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and if your going to be removing and installing Freewheels you will also need the Park sockets to work with those. The specific models depend on which manufacturers freewheels your going to be working with. Also, spoke wrenches to tru-up those wheels (I like the Park SW-20 series as they grab spoke nipples on all four corners.

I started off with one of the $50 Nashbar tool kits (four years ago) and have added over the past few years. If you have a decent LBS around you they normally have the Park Tools for when you find you'll need something else, fast. I've gotten to the the point now that I have a truing stand, derailleur hanger and dropout alignment tools, homemade frame and wheel alignment jigs all within in the last year. Albeit, I'm still using a homemade workstand so you'll be ahead of me in that category.

W A R N I N G : Tearing down and rebuilding, updating and restoring these fine old machines is additive. BUT OH SO MUCH FUN !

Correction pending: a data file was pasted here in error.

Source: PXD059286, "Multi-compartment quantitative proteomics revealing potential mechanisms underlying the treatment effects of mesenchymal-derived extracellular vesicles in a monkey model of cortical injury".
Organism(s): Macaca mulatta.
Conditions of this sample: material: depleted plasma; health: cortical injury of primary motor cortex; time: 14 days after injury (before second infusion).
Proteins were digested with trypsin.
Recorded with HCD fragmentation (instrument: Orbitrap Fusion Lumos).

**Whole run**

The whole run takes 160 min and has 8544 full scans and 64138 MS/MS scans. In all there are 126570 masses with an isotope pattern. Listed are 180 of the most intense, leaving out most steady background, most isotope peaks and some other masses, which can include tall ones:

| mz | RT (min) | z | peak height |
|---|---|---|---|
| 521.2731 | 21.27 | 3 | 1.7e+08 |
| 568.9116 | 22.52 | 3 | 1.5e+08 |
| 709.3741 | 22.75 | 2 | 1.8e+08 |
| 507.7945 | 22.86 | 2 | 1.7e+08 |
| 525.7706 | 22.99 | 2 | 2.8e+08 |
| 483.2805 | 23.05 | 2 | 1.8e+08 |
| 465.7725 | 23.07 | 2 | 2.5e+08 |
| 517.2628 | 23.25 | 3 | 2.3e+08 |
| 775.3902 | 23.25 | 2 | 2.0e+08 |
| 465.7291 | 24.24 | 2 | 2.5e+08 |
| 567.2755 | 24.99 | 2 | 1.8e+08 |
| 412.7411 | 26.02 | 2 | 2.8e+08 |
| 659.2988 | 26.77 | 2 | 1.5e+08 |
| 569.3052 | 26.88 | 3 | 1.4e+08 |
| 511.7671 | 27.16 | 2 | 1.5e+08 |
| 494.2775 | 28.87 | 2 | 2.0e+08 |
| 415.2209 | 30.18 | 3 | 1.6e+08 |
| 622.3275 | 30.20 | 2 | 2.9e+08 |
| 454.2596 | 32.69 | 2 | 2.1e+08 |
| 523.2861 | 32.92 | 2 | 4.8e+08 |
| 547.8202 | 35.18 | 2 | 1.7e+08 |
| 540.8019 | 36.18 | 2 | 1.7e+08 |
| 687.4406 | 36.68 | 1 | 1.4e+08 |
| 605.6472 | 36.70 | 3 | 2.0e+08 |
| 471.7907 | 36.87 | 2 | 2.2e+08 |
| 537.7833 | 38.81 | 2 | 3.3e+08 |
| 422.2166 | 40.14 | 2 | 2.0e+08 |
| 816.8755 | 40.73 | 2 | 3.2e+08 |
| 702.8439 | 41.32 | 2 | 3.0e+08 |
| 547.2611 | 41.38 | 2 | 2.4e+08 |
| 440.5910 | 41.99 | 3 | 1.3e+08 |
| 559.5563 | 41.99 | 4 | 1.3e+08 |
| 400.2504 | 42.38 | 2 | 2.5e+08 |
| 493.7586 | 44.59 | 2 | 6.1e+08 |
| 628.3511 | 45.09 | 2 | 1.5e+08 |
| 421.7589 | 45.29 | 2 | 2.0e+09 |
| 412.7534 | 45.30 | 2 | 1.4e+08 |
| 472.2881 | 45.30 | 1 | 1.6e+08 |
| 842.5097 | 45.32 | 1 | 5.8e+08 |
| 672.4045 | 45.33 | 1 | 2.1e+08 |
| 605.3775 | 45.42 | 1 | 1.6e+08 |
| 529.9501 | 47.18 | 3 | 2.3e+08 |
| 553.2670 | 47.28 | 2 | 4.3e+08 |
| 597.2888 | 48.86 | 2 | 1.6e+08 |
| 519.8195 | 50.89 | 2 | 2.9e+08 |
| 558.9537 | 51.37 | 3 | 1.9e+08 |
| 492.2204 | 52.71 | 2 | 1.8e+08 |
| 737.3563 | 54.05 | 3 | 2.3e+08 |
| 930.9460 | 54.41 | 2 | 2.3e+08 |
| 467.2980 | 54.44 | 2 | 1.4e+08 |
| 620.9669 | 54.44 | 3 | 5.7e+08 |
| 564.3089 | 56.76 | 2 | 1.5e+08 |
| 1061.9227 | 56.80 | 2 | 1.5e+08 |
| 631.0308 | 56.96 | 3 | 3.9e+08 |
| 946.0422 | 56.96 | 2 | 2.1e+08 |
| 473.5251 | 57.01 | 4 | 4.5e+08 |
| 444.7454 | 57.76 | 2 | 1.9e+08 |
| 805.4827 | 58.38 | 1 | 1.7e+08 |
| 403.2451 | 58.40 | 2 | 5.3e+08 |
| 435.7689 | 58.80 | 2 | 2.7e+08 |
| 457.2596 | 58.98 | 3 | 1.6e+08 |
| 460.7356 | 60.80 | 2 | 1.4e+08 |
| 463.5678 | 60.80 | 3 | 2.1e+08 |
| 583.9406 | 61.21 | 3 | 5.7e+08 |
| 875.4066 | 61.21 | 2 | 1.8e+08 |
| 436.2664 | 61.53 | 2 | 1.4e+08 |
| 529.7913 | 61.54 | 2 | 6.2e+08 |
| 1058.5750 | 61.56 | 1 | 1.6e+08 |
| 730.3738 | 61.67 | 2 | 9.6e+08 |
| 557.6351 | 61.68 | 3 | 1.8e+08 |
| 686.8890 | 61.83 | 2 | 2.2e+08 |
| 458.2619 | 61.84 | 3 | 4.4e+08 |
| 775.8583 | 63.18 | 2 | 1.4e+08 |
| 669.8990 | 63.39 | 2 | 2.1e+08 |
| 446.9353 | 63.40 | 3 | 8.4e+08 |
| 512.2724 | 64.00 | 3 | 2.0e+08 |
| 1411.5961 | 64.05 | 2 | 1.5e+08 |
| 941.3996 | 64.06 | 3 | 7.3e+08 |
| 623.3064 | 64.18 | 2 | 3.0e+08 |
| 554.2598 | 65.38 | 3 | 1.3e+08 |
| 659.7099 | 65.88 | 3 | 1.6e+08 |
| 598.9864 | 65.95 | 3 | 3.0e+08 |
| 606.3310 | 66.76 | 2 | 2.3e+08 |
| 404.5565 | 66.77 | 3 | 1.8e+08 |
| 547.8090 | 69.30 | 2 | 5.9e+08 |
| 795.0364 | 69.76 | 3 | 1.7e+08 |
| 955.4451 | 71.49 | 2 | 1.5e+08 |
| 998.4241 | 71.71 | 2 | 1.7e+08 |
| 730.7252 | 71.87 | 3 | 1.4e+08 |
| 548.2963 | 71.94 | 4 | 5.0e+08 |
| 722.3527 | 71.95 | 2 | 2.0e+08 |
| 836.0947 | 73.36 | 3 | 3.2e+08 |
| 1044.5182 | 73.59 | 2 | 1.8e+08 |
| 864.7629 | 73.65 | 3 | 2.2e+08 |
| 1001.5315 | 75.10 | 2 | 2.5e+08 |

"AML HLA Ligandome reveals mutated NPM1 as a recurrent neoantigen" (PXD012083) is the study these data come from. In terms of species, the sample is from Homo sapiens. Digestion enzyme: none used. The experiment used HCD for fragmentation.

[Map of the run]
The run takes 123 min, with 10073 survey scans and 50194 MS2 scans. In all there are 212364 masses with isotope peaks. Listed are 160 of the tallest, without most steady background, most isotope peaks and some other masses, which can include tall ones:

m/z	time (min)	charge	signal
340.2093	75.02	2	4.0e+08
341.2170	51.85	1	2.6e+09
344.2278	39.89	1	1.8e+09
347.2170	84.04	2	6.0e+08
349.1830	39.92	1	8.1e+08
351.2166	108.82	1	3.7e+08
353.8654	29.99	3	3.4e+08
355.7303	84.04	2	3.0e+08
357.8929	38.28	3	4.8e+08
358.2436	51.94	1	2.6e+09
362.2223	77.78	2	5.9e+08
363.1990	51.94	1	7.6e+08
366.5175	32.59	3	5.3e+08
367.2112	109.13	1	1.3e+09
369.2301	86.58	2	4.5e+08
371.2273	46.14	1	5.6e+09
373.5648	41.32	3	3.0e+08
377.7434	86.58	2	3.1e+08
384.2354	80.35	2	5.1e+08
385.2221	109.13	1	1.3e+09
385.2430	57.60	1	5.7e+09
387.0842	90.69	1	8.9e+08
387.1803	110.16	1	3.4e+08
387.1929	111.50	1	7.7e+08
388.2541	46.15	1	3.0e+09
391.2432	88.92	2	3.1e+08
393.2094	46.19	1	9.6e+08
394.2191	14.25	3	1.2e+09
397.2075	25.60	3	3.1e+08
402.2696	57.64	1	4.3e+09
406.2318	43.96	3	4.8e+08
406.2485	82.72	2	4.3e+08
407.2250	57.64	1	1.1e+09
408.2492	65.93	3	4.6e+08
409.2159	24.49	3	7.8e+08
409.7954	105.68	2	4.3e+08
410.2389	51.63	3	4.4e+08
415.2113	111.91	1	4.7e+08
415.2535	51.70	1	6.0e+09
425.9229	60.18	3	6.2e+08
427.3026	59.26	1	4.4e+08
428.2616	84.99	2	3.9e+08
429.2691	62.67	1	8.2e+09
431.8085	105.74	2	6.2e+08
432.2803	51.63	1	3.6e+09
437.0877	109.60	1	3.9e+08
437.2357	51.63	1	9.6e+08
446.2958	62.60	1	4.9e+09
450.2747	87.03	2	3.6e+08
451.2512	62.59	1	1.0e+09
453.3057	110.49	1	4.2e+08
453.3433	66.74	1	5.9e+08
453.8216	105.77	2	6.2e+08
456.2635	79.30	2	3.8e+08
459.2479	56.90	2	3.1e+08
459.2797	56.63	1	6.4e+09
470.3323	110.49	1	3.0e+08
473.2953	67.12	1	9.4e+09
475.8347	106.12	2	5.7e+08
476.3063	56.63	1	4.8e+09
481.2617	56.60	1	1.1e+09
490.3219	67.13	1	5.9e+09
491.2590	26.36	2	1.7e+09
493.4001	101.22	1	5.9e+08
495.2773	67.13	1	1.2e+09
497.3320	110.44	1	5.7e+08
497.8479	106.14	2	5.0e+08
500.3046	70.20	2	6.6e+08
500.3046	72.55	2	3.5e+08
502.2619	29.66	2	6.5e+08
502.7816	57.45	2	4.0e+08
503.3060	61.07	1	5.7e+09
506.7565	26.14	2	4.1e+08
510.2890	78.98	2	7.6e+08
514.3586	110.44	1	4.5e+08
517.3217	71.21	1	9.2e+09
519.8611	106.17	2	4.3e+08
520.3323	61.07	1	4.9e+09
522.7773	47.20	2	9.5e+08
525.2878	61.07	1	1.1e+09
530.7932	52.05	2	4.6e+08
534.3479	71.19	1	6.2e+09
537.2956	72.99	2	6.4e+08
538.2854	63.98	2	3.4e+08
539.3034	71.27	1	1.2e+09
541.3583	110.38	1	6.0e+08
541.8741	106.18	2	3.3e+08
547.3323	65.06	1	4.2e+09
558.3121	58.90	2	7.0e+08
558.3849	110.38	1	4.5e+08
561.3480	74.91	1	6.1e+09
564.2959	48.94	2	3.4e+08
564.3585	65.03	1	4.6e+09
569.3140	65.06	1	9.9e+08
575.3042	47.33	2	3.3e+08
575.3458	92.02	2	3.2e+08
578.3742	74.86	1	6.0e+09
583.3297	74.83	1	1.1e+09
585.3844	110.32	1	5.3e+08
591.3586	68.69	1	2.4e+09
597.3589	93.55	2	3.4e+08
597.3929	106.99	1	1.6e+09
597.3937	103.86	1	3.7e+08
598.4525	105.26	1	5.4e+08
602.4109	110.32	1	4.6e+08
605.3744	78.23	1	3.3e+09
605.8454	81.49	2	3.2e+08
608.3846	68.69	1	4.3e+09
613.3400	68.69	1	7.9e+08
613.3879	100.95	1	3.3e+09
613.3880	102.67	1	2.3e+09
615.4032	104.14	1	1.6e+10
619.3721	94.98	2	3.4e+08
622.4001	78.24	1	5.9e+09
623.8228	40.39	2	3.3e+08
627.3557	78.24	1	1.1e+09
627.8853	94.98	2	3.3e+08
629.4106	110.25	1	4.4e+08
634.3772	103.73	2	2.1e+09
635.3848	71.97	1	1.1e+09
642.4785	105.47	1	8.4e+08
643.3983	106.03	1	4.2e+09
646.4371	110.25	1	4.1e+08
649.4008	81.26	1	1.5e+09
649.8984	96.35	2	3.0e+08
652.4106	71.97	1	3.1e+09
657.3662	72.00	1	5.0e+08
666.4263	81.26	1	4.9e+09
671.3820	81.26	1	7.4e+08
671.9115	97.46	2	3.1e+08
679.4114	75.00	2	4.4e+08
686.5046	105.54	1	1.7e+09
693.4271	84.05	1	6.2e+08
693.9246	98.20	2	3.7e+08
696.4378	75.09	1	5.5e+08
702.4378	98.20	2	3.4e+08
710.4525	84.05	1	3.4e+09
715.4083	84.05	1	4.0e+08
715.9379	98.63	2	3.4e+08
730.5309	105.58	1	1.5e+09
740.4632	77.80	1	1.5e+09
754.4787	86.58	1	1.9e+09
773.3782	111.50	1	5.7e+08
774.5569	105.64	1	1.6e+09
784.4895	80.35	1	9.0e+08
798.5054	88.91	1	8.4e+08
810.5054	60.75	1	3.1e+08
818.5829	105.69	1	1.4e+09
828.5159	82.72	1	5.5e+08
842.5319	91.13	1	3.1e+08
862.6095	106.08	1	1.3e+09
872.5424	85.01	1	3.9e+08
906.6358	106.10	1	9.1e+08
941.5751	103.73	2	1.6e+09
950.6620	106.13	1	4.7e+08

Last edited by Don Buska; 11-06-17 at 05:57 PM.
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Old 11-06-17, 02:38 PM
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Pedro’s makes great tools, comparable to Park. Either of their cone wrenches in single sizes are much better then those double-ended ones. I’d also suggest getting a set of good quality set of metric Allen wrenches that have a ball-end on the long end. Those can be invaluable for some fasteners.

A danger of those cheap kits is that you will delay buying the good quality tools, putting you or your bike at risk. And try, try, try to avoid using a crescent wrench. But there are situations that it’s needed.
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Old 11-06-17, 02:49 PM